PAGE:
"It's always new when things happen faster in the red zone. I thought offensively we did a little better job today than the first time we installed it during the minicamp," head coach Brad Childress said.
One of the players who looked especially productive Tuesday was tight end Jim Kleinsasser, who caught a number of touchdown passes from Tarvaris Jackson. Childress said Kleinsasser has some special skills in tight quarters.
"He does. He is a big body, first of all. When you are talking about a short area, you are talking about basketball," Childress said. "You are talking about putting a body on a guy and getting big and you could see where Tarvaris was throwing those balls – you want those things down. You don't want balls tipped in the air, so we tell our guys the ball can end up anywhere in the red area. It may come down low. We're not worried about guys getting yards after the catch. We're worried about somebody getting a hand on it and scooping it. Usually linebackers aren't playing with their hands down here. He is a big body and he is massive. He can cradle the football and he's been generally good at it."
In eight NFL seasons, Kleinsasser has multiple receiving touchdowns only once – in 2003, when he had four of them. That was also his most productive all-around season catching the ball as well, as he had a career-high 46 receptions for 401 yards. Last year, under a new offensive system, Kleinsasser had seven catches for 47 yards, the least he had been used in the receiving game since his rookie season in 1999.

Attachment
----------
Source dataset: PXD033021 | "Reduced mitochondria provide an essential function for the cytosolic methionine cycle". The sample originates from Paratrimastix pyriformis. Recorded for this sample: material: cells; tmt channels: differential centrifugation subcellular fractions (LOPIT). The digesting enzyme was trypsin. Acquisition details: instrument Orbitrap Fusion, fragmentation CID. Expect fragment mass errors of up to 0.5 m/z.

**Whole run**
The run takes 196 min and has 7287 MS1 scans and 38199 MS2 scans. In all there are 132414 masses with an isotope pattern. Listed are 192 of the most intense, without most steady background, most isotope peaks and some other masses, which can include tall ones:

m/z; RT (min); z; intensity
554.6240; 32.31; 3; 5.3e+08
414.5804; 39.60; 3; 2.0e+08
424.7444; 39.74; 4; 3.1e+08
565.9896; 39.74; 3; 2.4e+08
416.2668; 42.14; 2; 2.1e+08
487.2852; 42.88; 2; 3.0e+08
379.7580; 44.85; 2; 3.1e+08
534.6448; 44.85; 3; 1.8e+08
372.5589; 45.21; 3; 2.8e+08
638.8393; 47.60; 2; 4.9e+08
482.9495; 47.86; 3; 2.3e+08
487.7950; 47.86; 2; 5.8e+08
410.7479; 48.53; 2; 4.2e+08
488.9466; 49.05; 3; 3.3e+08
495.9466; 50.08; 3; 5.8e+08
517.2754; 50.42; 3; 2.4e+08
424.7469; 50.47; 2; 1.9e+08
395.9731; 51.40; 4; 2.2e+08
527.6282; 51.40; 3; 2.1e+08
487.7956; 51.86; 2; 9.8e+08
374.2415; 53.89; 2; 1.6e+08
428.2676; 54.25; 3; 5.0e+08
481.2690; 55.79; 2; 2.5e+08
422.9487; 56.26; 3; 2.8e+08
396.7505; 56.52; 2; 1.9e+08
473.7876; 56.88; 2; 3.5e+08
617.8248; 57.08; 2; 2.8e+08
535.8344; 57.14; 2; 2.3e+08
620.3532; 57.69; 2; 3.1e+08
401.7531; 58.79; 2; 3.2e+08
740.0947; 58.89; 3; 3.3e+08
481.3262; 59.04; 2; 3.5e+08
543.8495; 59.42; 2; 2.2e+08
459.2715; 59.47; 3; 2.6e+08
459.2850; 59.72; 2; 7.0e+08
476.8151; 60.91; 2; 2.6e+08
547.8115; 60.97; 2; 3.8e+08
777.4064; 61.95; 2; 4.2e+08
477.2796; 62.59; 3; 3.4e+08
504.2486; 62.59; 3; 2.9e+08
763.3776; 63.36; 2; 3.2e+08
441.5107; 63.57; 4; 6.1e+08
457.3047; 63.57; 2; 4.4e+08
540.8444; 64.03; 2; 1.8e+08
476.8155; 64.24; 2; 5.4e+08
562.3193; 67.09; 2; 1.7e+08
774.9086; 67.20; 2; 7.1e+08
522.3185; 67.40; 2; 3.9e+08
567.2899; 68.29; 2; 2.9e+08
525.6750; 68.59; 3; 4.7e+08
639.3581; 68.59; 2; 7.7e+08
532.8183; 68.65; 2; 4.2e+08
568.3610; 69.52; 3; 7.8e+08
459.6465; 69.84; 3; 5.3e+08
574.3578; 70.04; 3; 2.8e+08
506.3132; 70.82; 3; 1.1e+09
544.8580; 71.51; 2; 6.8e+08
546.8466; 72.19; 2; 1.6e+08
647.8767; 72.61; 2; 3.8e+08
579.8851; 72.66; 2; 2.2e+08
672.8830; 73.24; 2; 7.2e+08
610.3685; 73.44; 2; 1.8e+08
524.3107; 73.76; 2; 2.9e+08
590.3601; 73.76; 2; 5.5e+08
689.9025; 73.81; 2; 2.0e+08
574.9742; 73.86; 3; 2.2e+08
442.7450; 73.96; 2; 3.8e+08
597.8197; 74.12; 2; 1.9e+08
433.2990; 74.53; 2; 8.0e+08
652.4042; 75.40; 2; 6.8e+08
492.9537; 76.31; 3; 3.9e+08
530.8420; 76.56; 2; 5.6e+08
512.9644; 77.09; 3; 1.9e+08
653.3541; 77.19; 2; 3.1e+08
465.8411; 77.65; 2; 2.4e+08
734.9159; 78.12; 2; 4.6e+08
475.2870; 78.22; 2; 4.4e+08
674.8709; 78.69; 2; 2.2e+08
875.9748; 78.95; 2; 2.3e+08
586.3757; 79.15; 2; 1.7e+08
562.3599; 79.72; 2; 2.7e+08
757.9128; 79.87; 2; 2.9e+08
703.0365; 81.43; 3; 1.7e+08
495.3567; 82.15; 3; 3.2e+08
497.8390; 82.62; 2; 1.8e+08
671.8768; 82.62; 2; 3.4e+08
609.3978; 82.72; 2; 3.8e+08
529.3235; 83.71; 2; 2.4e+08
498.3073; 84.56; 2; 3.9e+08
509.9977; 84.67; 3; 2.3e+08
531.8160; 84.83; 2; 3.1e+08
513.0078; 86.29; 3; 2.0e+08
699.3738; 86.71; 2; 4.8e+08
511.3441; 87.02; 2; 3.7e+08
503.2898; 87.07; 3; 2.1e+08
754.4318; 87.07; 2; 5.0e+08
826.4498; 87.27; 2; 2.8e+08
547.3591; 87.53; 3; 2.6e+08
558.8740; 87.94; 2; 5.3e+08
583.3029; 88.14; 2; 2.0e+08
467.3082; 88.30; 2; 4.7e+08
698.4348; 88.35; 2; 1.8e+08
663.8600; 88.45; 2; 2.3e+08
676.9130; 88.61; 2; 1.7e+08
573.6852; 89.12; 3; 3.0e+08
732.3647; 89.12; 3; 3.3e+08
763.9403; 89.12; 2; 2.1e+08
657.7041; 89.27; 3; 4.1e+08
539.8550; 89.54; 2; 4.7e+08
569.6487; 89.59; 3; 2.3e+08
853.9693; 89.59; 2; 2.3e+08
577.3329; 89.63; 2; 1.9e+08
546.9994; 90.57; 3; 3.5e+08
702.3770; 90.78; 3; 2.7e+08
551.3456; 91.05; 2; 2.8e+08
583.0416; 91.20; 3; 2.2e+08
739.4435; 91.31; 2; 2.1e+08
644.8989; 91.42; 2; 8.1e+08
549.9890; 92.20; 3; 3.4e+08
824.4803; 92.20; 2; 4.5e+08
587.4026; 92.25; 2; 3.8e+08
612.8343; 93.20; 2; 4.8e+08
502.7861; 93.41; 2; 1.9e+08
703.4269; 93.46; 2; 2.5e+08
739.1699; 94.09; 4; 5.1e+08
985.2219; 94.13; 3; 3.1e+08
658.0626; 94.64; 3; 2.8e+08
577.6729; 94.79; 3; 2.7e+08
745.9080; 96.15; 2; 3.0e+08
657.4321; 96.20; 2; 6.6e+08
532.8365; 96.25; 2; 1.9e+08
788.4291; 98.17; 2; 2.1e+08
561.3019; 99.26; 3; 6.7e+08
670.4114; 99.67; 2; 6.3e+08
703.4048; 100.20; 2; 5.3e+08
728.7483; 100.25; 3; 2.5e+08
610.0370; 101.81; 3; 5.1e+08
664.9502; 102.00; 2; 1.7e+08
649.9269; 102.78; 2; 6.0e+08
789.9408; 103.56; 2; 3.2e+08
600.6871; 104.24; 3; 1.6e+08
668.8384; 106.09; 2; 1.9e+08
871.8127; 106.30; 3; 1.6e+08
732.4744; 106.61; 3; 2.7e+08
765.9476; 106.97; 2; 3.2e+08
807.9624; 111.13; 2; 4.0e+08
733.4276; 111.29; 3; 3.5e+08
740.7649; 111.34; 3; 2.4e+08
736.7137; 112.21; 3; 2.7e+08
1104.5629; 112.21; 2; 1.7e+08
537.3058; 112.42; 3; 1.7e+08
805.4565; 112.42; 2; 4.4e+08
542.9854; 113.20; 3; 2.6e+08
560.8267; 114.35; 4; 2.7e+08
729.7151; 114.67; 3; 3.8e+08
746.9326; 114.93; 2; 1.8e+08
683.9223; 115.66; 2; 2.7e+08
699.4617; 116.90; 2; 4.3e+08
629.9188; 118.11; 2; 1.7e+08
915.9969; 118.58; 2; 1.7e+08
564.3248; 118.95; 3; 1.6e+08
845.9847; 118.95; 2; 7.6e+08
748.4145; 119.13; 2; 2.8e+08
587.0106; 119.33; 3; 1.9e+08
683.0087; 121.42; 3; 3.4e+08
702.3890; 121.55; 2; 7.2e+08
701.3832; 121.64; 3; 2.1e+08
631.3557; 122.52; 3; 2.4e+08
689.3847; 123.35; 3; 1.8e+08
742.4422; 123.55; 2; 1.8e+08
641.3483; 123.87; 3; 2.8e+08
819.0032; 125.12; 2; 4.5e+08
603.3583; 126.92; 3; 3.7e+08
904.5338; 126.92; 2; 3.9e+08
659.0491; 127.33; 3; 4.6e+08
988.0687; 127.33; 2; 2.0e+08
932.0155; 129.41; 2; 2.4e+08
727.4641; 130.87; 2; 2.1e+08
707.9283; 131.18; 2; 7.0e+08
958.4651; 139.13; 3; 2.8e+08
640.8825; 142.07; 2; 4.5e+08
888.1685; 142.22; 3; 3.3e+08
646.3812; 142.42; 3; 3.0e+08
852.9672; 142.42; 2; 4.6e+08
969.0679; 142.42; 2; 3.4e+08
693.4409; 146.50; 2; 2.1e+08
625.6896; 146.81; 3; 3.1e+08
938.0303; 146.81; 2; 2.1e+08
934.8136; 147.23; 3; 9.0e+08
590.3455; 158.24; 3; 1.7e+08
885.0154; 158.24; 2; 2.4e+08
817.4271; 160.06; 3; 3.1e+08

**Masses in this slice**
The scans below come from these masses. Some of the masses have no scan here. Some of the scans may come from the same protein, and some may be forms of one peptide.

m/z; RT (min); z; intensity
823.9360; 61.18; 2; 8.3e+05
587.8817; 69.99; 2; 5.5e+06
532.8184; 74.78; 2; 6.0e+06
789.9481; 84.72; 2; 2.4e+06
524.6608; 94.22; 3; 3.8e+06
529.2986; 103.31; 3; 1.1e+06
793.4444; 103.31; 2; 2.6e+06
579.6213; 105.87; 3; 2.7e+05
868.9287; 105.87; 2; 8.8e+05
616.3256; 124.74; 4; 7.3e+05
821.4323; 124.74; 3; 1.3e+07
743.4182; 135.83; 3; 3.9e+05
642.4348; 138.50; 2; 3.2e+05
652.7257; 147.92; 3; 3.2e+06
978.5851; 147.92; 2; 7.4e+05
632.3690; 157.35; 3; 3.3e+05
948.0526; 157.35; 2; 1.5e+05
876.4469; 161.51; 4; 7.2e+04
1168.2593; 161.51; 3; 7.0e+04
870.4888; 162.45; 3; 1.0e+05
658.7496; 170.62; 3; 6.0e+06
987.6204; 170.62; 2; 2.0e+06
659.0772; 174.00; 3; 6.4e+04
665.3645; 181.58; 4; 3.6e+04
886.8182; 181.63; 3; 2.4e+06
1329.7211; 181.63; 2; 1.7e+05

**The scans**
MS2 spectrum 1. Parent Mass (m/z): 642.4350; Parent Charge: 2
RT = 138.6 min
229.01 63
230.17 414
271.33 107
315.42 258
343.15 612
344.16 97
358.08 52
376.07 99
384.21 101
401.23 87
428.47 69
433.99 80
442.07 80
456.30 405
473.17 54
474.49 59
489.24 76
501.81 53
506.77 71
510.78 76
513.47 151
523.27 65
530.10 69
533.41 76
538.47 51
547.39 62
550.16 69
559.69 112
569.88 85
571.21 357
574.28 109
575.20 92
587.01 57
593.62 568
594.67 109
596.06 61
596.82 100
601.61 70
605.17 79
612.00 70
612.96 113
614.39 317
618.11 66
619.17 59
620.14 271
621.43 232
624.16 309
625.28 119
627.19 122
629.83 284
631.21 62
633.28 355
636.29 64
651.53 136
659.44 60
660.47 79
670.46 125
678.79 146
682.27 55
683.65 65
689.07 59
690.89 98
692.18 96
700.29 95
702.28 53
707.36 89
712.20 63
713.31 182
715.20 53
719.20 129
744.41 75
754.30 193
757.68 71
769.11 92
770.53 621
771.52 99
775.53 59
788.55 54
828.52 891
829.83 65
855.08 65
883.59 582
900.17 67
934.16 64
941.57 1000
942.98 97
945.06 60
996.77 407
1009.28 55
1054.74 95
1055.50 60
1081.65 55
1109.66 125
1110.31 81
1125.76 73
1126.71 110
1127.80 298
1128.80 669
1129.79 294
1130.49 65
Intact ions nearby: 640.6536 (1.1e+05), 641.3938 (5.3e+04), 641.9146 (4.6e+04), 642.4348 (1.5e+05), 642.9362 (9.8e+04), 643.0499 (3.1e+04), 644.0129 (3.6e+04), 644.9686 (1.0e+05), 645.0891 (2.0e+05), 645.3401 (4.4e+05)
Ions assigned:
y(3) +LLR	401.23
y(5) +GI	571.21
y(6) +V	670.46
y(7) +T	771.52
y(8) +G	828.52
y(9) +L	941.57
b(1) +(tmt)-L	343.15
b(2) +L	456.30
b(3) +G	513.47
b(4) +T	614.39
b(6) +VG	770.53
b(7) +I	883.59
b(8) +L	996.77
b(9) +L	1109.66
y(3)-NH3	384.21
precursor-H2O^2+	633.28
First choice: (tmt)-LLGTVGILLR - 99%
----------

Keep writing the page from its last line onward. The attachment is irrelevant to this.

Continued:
Another skill that could help the Vikings' red-zone production this season is the combination of Jackson's mobility and his high release point, which, in an ideal world, could mean fewer passes batted at the line of scrimmage.
"If you are talking about the 3-yard line to get it in the end zone, to get it up high (and then) get it down low (is beneficial)," Childress said. "Generally you are going to throw through a window. You're not going to throw where those hands that are looking. But yeah, we talk about trying to see the ball come out. Sometimes you just flat can't see it come out. You've got to anticipate and play with high hands and expect the ball that's on fire to you. It's coming out of arms and hands and shoulders at times. But yeah, it's not a down-low release. It's up here, so a lot of times we talk about high carriage down there so that they can see the ball leave the quarterback's hands, if they can find it."
Earlier in offseason work, the receivers used a drill to work on seeing the ball coming through human traffic.
In other OTA observations: